Yep, you read the title right! Solus is officially the desktop that you could sit in front of your significant other. She (or he) could probably pick it up, say “ooh, this looks nice”, and then actually be able to use it, straight away without fuss at all.
Solus is not a server operating system. It’s not made for terminal tinkerers and it’s not made even for Linux fanboys (it looks a lot like MacOS, or even Windows 10 in parts!). But before you write it off, none of that is a bad thing. Solus has taken cues from the best of the operating systems around and kind of moulded them all together. What you get is a lovely harmony of aesthetic and function. The below video gives you a brief review and tutorial, in it you’ll see how to Install it, what it looks like, and what some of the nice, unique features of Solus are. Below the video is a little more, to conclude the review.
Pros & Cons
- Solus is drop dead gorgeous. No, really.
- It’s a really easy system to get going with. Totally user friendly. If you are familiar with Windows (or especially macOS), you are going to find this really easy to settle into. Great if your mom and pop’s Windows PC is doing it’s last gasp, yet the hardware is still fine.
- It’s budgie desktop, whilst based on GNOME technologies, builds superbly on top of it and is innovative. It’s new technology unseen before on any other Linux distribution. The Brisk menu system as well as the Raven sidebar/notification system is all Solus exclusive too, these are big differentials and are positive additions to the experience.
- It installs really easily, either on its own, or dual-booting with Windows.
- Integration with GNOME/GTK and KDE apps is pretty much seamless.
- It now uses a rolling-release mechanism, which means you get the latest and greatest Solus desktop as soon as it comes out. You don’t have to install a new version when a new version comes out, it automatically updates for you.
- Solus uses a completely new package management system, not based on RPM, DEB or AUR. It’s called eopkg. There may be deficiencies in other package management systems, but is it really worth creating yet another packaging system for? The big problem with this is that someone needs to maintain the packages coming into Solus. The fact that Ubuntu has so many packages is because it is downstream from Debian, which has thousands of software contributors worldwide creating .deb packages for it. Likewise for Fedora/Red Hat. To have to do this all over again with Solus is a big ask, so packages may be slower coming to Solus than other distributions, or perhaps not at all (then you’re stuck with compiling software all over again!). This probably won’t bother 90% of the mom-and-pop users out there, but it will bother the casual desktop user that may want a bit more here and there.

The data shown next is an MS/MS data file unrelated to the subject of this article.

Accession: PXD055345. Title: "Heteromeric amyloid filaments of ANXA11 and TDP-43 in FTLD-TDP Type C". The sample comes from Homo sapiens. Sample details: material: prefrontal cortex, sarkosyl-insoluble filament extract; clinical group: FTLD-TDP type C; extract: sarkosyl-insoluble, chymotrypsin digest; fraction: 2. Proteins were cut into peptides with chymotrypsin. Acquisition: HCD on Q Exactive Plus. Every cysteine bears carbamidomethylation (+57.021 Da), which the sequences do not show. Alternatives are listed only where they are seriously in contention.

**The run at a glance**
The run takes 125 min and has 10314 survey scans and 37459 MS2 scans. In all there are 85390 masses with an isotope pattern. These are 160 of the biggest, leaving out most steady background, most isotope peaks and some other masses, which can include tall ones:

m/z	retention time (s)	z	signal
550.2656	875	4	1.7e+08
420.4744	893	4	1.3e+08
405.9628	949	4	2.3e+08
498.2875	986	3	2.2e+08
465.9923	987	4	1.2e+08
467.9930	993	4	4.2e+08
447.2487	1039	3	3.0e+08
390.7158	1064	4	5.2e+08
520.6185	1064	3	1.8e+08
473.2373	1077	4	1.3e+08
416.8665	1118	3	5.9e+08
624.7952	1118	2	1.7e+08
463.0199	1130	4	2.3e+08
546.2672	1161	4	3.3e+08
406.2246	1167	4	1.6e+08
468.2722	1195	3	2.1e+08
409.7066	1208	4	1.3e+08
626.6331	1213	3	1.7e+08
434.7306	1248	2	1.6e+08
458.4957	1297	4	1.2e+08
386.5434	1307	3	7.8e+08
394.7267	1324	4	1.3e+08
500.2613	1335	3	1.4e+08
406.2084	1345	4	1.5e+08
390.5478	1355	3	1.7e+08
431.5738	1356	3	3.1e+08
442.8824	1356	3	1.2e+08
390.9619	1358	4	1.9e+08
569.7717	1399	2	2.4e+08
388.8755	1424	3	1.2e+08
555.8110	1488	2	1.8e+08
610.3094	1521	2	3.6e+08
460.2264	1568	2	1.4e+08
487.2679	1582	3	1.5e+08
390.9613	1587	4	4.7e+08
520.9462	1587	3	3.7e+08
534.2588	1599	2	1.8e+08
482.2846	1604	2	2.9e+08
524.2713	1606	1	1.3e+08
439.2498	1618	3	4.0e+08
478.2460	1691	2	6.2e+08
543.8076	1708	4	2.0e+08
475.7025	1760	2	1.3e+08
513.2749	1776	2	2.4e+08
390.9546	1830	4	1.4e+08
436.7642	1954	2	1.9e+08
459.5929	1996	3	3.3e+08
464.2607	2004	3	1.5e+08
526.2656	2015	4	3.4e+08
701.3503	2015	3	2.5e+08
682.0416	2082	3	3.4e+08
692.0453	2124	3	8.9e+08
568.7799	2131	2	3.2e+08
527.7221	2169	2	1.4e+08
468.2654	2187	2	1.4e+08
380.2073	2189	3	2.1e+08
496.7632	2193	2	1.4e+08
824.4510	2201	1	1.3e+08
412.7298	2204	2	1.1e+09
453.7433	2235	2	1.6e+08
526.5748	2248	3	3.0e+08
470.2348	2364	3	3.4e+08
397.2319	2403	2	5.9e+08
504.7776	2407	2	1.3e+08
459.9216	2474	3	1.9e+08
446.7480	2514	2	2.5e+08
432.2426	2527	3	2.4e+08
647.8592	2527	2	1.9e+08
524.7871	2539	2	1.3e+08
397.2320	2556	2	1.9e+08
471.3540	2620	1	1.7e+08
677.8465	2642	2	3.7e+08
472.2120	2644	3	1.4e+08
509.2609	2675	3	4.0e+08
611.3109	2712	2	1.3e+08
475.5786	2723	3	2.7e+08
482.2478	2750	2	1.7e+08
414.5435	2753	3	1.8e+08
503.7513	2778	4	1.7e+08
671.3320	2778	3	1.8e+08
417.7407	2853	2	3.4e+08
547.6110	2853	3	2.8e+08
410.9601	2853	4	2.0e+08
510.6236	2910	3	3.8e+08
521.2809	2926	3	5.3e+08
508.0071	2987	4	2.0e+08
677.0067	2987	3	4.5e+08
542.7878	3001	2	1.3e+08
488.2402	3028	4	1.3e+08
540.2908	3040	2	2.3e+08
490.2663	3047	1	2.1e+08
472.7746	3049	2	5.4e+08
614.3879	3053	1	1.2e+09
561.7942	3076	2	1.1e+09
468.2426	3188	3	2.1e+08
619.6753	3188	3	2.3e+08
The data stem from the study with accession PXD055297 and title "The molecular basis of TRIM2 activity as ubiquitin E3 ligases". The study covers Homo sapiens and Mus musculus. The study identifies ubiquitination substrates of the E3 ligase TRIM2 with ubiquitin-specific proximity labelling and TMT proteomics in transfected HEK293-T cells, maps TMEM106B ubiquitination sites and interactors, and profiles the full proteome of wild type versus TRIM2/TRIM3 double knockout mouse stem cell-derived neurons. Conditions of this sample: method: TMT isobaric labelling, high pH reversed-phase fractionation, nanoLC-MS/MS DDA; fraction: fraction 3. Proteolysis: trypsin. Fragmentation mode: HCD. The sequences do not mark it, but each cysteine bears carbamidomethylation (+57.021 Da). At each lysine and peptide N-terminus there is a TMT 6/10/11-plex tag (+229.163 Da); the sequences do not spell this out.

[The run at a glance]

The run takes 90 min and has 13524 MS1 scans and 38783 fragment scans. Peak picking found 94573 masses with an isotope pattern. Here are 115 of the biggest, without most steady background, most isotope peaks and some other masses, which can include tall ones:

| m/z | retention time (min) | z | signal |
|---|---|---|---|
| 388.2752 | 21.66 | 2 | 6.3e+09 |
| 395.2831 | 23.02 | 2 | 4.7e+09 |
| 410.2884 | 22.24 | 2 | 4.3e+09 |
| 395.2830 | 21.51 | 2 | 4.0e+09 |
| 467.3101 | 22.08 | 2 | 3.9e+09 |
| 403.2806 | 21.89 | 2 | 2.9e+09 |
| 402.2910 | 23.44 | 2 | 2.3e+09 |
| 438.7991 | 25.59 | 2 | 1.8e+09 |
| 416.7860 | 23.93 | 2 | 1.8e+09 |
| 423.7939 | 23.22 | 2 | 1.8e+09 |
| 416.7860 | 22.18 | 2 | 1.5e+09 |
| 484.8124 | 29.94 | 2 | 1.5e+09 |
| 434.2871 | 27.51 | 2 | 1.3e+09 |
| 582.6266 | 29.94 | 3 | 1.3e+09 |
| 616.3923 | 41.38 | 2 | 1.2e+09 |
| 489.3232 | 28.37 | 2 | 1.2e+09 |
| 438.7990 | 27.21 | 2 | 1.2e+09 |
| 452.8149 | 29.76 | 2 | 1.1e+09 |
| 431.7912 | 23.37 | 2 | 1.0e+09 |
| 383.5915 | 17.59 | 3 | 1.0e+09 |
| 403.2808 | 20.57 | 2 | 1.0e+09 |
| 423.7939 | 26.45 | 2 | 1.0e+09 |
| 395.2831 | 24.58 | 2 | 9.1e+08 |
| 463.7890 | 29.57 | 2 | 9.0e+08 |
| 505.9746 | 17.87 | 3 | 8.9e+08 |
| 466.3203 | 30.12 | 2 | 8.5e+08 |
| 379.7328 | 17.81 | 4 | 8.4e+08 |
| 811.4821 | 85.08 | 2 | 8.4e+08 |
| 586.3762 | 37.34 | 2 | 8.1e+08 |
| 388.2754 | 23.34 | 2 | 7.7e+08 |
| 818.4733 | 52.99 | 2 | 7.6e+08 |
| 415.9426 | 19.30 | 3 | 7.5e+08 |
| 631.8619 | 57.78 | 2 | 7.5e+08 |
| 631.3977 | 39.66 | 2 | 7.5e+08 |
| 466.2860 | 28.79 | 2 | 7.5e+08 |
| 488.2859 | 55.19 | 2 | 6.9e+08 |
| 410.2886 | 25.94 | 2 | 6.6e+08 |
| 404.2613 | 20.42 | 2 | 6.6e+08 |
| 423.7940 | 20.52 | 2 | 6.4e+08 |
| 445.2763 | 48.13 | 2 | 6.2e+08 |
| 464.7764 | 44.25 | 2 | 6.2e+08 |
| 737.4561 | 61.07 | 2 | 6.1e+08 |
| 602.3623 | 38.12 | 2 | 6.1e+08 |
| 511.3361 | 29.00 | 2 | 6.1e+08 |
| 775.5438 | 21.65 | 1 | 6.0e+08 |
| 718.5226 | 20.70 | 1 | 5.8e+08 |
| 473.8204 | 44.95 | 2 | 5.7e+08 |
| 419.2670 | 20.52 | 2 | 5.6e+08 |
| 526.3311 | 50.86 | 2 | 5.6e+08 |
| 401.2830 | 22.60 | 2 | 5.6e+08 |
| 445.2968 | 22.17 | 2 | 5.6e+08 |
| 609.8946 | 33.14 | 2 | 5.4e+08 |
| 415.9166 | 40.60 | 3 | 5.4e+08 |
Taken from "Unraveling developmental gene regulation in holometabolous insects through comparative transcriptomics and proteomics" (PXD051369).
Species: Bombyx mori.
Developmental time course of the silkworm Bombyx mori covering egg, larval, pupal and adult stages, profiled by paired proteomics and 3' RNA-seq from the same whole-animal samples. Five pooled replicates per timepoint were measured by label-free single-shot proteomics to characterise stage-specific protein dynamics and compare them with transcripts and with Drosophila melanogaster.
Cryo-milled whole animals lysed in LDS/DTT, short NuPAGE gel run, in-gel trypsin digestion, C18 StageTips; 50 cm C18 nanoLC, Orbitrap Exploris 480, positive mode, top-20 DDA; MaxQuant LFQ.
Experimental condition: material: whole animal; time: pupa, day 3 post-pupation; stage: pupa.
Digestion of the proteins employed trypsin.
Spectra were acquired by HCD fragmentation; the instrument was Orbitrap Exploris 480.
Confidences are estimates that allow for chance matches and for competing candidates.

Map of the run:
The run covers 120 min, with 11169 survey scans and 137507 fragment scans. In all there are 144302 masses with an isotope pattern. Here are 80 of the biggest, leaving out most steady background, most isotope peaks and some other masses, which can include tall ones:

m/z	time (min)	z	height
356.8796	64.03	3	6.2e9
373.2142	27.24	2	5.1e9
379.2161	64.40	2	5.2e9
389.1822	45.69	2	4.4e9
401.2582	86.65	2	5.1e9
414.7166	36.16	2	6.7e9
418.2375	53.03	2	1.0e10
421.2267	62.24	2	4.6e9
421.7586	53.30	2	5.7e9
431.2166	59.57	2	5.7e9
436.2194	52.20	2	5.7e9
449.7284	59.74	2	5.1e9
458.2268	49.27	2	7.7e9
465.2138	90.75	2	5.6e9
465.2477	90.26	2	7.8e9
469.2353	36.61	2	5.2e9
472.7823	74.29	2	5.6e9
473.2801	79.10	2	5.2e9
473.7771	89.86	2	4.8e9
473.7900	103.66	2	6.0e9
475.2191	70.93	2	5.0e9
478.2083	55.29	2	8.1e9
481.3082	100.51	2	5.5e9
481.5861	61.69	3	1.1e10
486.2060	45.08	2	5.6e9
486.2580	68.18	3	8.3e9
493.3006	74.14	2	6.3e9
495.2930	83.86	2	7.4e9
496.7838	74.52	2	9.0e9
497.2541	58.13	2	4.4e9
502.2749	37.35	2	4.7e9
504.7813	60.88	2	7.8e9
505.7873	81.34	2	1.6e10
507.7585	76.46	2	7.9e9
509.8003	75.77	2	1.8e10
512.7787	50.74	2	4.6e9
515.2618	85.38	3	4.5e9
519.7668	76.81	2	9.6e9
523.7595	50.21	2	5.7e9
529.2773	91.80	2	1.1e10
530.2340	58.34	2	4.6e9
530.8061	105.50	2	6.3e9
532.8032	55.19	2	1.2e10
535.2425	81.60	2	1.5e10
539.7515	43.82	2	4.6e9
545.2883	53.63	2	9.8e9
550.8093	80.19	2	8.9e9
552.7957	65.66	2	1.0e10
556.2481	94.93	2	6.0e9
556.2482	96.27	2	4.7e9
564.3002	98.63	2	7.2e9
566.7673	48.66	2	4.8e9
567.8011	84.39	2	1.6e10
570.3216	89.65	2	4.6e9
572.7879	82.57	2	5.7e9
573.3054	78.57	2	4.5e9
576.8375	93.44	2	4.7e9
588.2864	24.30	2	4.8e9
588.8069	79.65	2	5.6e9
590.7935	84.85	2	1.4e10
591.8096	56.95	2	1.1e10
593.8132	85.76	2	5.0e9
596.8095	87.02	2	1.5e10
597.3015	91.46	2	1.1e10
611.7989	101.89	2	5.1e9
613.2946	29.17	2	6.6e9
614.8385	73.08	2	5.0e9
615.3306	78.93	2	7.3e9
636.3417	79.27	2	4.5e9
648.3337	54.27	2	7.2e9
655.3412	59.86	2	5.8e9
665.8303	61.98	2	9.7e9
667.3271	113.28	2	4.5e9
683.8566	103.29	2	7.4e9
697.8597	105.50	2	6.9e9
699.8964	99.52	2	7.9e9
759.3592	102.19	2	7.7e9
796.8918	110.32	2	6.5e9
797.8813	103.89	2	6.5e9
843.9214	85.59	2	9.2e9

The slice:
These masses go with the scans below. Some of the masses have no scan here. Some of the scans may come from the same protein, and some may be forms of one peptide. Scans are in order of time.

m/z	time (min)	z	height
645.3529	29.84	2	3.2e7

- NB: All of this said, the package manager system uses a system called ypkg to package the system for eopkg. This process builds (compiles) software directly into a package format, which reduces the overall time to make software in a distribution-package ready format, which is an arguably quicker method than developing .deb and .rpm packages.
- It doesn’t ship with any Office productivity software. Although it’s easily installed in the Software Center, it seems a bit silly not to have the distro come out of the box with LibreOffice or similar. This could be a quick stumbling block for absolute newbie users.
- Solus is said to be moving away from the GNOME/GTK framework and going to using Qt (the KDE application development framework). I’ve never been a fan personally of Qt developed applications, finding them slower and uglier than their GTK counterparts, but maybe I’m just old and biased! I’m prepared to be proven wrong, although it may take them quite some time to get the transition right.
Solus is a new kid on the block, but it’s been advancing quickly. In its current form, Solus has only been around for general use since December 2015, still, this hasn’t held it back from ascending through the ranks in popularity. At the time of writing, Solus ranked 13th in the 6-month page hit rankings of Distrowatch.
Just try it already!
What? You don’t have a spare USB stick and a half-hour? It’s definitely worth a spin, try it today!
Oh, and whilst you are at it, check out our YouTube channel today!